Turkey expels Israeli ambassador over Gaza flotilla row
Turkey has expelled Israel's ambassador and suspended all military agreements over its refusal to apologise for last year's raid on a Gaza-bound flotilla.
This came as the UN published a report saying that Israeli commandos used excessive force when they boarded an aid ship. Nine Turkish activists died.
Turkish Foreign Minister Ahmet Davutoglu said it was "time Israel pays a price for its illegal actions".
Israel has refused to apologise and said its troops acted in self-defence.
"Israel, like any other country, has a legitimate right to protect its citizens and soldiers," an Israeli government official told the BBC.
The report was leaked to the New York Times on Thursday, the day before it was delivered to UN Secretary General Ban Ki-moon's office.
"The secretary general's idea was to help bring these two countries back together again. He deeply regrets the fact that this has not been possible through this report," said deputy UN spokesman Eduardo del Buey.
"I imagine he will want time to read the report, to discuss it with his officials and then take a decision as to future steps."
US state department spokeswoman Victoria Nuland said Washington hoped Turkey and Israel "will continue to look for opportunities to improve their longstanding relationship, and we will encourage both to work towards that end", according to the AFP news agency.'Null and void'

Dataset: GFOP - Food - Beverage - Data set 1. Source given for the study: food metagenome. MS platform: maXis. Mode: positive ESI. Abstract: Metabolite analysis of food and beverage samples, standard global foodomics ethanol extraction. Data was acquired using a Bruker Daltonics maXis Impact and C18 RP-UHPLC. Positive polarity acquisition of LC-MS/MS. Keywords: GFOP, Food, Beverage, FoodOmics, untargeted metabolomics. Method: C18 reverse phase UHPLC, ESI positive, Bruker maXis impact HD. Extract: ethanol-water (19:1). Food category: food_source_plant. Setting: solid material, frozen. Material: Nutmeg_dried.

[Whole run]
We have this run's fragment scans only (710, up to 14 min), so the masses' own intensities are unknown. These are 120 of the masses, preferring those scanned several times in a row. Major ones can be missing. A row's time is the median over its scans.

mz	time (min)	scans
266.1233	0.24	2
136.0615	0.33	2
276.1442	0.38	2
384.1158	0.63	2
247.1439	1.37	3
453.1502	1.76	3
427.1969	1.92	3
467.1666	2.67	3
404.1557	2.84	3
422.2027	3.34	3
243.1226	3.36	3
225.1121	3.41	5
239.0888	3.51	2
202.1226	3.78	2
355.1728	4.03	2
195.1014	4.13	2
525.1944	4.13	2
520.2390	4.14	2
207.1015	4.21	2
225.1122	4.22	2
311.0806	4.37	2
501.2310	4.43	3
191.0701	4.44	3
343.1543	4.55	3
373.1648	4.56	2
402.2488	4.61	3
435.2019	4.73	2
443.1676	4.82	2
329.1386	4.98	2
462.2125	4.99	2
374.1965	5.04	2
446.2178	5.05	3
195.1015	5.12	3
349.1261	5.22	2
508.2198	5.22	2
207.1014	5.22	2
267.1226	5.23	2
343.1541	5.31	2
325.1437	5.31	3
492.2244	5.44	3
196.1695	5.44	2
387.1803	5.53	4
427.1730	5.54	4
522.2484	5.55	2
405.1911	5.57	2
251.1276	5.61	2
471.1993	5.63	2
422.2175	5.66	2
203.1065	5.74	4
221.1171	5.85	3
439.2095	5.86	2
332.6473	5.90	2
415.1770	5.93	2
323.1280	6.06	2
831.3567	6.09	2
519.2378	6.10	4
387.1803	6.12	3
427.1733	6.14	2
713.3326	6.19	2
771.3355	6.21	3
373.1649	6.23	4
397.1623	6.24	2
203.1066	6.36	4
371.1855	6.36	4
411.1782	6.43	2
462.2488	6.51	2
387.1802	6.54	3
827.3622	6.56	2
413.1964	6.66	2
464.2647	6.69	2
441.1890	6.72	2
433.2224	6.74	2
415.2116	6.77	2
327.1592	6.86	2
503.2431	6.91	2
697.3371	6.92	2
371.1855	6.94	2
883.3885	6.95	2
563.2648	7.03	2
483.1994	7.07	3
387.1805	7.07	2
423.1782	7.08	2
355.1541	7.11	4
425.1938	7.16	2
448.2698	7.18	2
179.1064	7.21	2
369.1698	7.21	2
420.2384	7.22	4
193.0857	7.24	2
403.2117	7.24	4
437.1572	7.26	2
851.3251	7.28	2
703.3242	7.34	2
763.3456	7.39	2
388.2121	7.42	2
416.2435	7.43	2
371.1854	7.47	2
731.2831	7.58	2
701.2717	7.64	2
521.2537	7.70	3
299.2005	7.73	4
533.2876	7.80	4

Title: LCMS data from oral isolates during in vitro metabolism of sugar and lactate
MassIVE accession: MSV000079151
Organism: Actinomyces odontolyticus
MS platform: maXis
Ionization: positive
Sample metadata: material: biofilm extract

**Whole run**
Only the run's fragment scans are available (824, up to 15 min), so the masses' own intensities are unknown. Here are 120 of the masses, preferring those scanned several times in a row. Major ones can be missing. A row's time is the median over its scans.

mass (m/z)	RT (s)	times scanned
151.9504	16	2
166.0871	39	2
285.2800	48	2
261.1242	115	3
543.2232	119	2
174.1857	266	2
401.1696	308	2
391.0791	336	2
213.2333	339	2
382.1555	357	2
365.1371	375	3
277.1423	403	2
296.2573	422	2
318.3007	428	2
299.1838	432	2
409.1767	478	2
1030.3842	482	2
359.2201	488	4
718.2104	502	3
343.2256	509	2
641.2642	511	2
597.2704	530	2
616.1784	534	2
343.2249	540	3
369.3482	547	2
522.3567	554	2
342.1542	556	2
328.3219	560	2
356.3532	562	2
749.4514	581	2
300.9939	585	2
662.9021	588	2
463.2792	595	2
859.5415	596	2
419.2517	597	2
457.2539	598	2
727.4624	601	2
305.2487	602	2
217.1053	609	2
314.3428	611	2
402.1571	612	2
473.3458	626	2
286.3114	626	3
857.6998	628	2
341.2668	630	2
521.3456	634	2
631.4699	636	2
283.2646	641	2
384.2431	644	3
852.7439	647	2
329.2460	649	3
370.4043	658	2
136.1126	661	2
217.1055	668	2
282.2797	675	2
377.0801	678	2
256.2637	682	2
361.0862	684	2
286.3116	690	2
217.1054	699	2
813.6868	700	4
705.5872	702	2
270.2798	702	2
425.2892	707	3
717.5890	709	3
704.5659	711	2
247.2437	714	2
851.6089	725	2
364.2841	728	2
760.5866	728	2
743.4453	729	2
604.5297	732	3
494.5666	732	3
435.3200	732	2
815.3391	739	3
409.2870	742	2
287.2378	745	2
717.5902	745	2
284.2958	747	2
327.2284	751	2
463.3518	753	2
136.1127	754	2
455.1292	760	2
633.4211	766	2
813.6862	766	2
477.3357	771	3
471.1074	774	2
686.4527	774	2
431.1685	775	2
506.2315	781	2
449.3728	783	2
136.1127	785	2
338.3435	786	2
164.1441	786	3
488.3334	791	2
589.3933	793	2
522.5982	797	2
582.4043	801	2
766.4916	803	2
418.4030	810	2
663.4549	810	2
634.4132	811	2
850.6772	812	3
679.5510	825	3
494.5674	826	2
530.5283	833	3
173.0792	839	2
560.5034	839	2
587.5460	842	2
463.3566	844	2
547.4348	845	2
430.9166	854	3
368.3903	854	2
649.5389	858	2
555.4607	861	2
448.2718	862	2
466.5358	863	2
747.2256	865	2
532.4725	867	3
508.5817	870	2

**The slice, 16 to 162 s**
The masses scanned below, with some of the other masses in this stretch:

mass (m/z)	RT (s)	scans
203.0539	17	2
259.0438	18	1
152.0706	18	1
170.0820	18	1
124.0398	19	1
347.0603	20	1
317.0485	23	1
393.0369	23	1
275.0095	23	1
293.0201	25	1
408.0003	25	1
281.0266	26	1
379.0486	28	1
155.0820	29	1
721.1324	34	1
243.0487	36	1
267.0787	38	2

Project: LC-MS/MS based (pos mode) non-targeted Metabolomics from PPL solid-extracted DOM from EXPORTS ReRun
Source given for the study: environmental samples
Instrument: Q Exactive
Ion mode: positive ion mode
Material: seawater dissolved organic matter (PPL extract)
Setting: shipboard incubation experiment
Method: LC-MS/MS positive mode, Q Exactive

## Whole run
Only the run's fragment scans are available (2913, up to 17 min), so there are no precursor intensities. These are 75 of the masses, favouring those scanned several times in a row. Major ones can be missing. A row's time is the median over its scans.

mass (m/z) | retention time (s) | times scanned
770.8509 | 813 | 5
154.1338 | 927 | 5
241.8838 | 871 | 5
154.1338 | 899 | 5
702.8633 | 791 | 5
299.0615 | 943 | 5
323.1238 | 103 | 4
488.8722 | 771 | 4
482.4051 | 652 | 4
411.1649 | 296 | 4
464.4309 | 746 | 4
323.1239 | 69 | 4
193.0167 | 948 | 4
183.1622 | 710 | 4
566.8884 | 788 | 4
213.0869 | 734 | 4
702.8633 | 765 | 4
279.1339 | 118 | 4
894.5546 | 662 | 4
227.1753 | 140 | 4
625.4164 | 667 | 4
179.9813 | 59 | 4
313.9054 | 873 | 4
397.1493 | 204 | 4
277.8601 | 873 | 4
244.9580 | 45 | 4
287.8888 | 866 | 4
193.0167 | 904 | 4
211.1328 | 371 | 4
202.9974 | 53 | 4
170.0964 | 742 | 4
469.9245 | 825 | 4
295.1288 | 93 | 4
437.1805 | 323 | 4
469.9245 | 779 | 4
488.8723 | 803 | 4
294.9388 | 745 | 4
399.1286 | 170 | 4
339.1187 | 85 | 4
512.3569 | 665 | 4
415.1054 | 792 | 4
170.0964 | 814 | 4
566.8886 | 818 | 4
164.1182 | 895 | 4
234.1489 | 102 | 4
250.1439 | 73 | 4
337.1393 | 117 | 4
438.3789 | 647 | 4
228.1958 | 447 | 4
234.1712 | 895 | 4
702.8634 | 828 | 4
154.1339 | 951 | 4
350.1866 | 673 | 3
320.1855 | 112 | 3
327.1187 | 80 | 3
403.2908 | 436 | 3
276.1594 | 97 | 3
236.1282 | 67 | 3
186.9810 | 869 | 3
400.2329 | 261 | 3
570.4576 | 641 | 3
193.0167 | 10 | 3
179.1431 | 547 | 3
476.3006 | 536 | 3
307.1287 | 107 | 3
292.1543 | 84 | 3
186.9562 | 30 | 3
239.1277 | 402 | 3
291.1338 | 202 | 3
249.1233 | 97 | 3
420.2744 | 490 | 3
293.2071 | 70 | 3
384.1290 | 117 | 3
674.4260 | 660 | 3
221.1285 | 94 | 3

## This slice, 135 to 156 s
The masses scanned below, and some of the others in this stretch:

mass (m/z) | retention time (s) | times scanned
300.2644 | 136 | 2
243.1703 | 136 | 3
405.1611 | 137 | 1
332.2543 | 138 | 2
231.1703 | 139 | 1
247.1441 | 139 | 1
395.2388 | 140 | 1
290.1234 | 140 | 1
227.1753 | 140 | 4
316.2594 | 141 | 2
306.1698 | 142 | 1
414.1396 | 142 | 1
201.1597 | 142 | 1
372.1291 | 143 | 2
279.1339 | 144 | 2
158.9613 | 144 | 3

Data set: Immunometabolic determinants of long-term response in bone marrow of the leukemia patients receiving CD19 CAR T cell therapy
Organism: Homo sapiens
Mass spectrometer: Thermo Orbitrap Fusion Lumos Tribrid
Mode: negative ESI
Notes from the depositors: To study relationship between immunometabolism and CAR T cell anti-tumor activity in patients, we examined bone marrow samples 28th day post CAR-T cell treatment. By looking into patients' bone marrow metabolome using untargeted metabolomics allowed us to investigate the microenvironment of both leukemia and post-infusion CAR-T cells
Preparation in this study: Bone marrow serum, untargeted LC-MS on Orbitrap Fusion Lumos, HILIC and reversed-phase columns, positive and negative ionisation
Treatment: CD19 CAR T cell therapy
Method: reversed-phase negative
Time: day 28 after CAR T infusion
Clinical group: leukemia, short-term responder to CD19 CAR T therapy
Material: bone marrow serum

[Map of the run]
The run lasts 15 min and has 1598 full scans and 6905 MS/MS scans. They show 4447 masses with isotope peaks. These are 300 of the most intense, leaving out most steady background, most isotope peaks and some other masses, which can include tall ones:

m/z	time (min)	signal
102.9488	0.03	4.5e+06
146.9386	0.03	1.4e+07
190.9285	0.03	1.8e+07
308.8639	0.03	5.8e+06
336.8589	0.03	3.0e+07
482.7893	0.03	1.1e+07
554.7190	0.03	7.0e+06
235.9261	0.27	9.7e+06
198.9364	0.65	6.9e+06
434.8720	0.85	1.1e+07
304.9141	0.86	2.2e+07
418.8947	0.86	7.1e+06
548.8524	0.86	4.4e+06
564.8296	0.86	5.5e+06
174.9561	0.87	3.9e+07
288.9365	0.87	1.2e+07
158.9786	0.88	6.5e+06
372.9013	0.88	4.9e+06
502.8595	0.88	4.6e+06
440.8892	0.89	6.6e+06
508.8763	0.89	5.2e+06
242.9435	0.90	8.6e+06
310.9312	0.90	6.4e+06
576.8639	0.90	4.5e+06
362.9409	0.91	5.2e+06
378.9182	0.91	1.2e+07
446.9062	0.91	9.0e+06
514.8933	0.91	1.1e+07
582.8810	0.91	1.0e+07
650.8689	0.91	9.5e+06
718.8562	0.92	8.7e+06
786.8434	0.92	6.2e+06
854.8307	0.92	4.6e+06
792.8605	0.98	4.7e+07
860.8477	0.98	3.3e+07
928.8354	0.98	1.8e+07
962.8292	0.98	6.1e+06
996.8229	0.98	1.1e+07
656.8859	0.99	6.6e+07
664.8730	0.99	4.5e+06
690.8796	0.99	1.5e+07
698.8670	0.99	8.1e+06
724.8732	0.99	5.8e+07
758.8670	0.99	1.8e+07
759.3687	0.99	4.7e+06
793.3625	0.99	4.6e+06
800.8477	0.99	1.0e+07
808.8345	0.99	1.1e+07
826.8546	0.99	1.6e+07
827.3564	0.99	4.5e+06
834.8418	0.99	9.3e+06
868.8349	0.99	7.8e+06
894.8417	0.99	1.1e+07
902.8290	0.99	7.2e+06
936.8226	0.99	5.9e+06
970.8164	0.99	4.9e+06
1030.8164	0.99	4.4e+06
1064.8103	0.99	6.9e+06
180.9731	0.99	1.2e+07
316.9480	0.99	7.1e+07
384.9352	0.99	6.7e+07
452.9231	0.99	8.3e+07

The nine pro-Palestinian activists who died were on board the Turkish-flagged ship, Mavi Marmara, when it was intercepted by the Israeli navy in international waters as sailed towards Gaza's coast on 31 May 2010.
The Palmer report was seen by the media in Israel as a rare vindication by the UN.
Crucially it accepted that its naval blockade of Gaza is both legal and "a legitimate security measure" to stop weapons reaching militants by sea.
An Israeli inquiry reached the same conclusion, while a Turkish one found it to be unlawful and a collective punishment of the people of Gaza.
The dilemma that remains for Israeli officials is how to handle the deepening of the rift with their long-time regional ally, Turkey, with which it has trade, military and strategic ties.
This report was meant to mend relations but has achieved just the opposite.
Turkey wants an apology and compensation for the families of the victims. Israel has expressed only regret but may consider payouts. It believes a full apology would demoralise its citizens and project weakness.
At the time, the Israeli military said its commandos fired live rounds only after being attacked with clubs, knives and guns. But activists on board said the commandos started shooting as soon as they hit the deck.
The UN inquiry chaired by former New Zealand Prime Minister Geoffrey Palmer found the Israeli troops faced "significant, organised and violent resistance from a group of passengers" and were therefore required to use force for their own protection.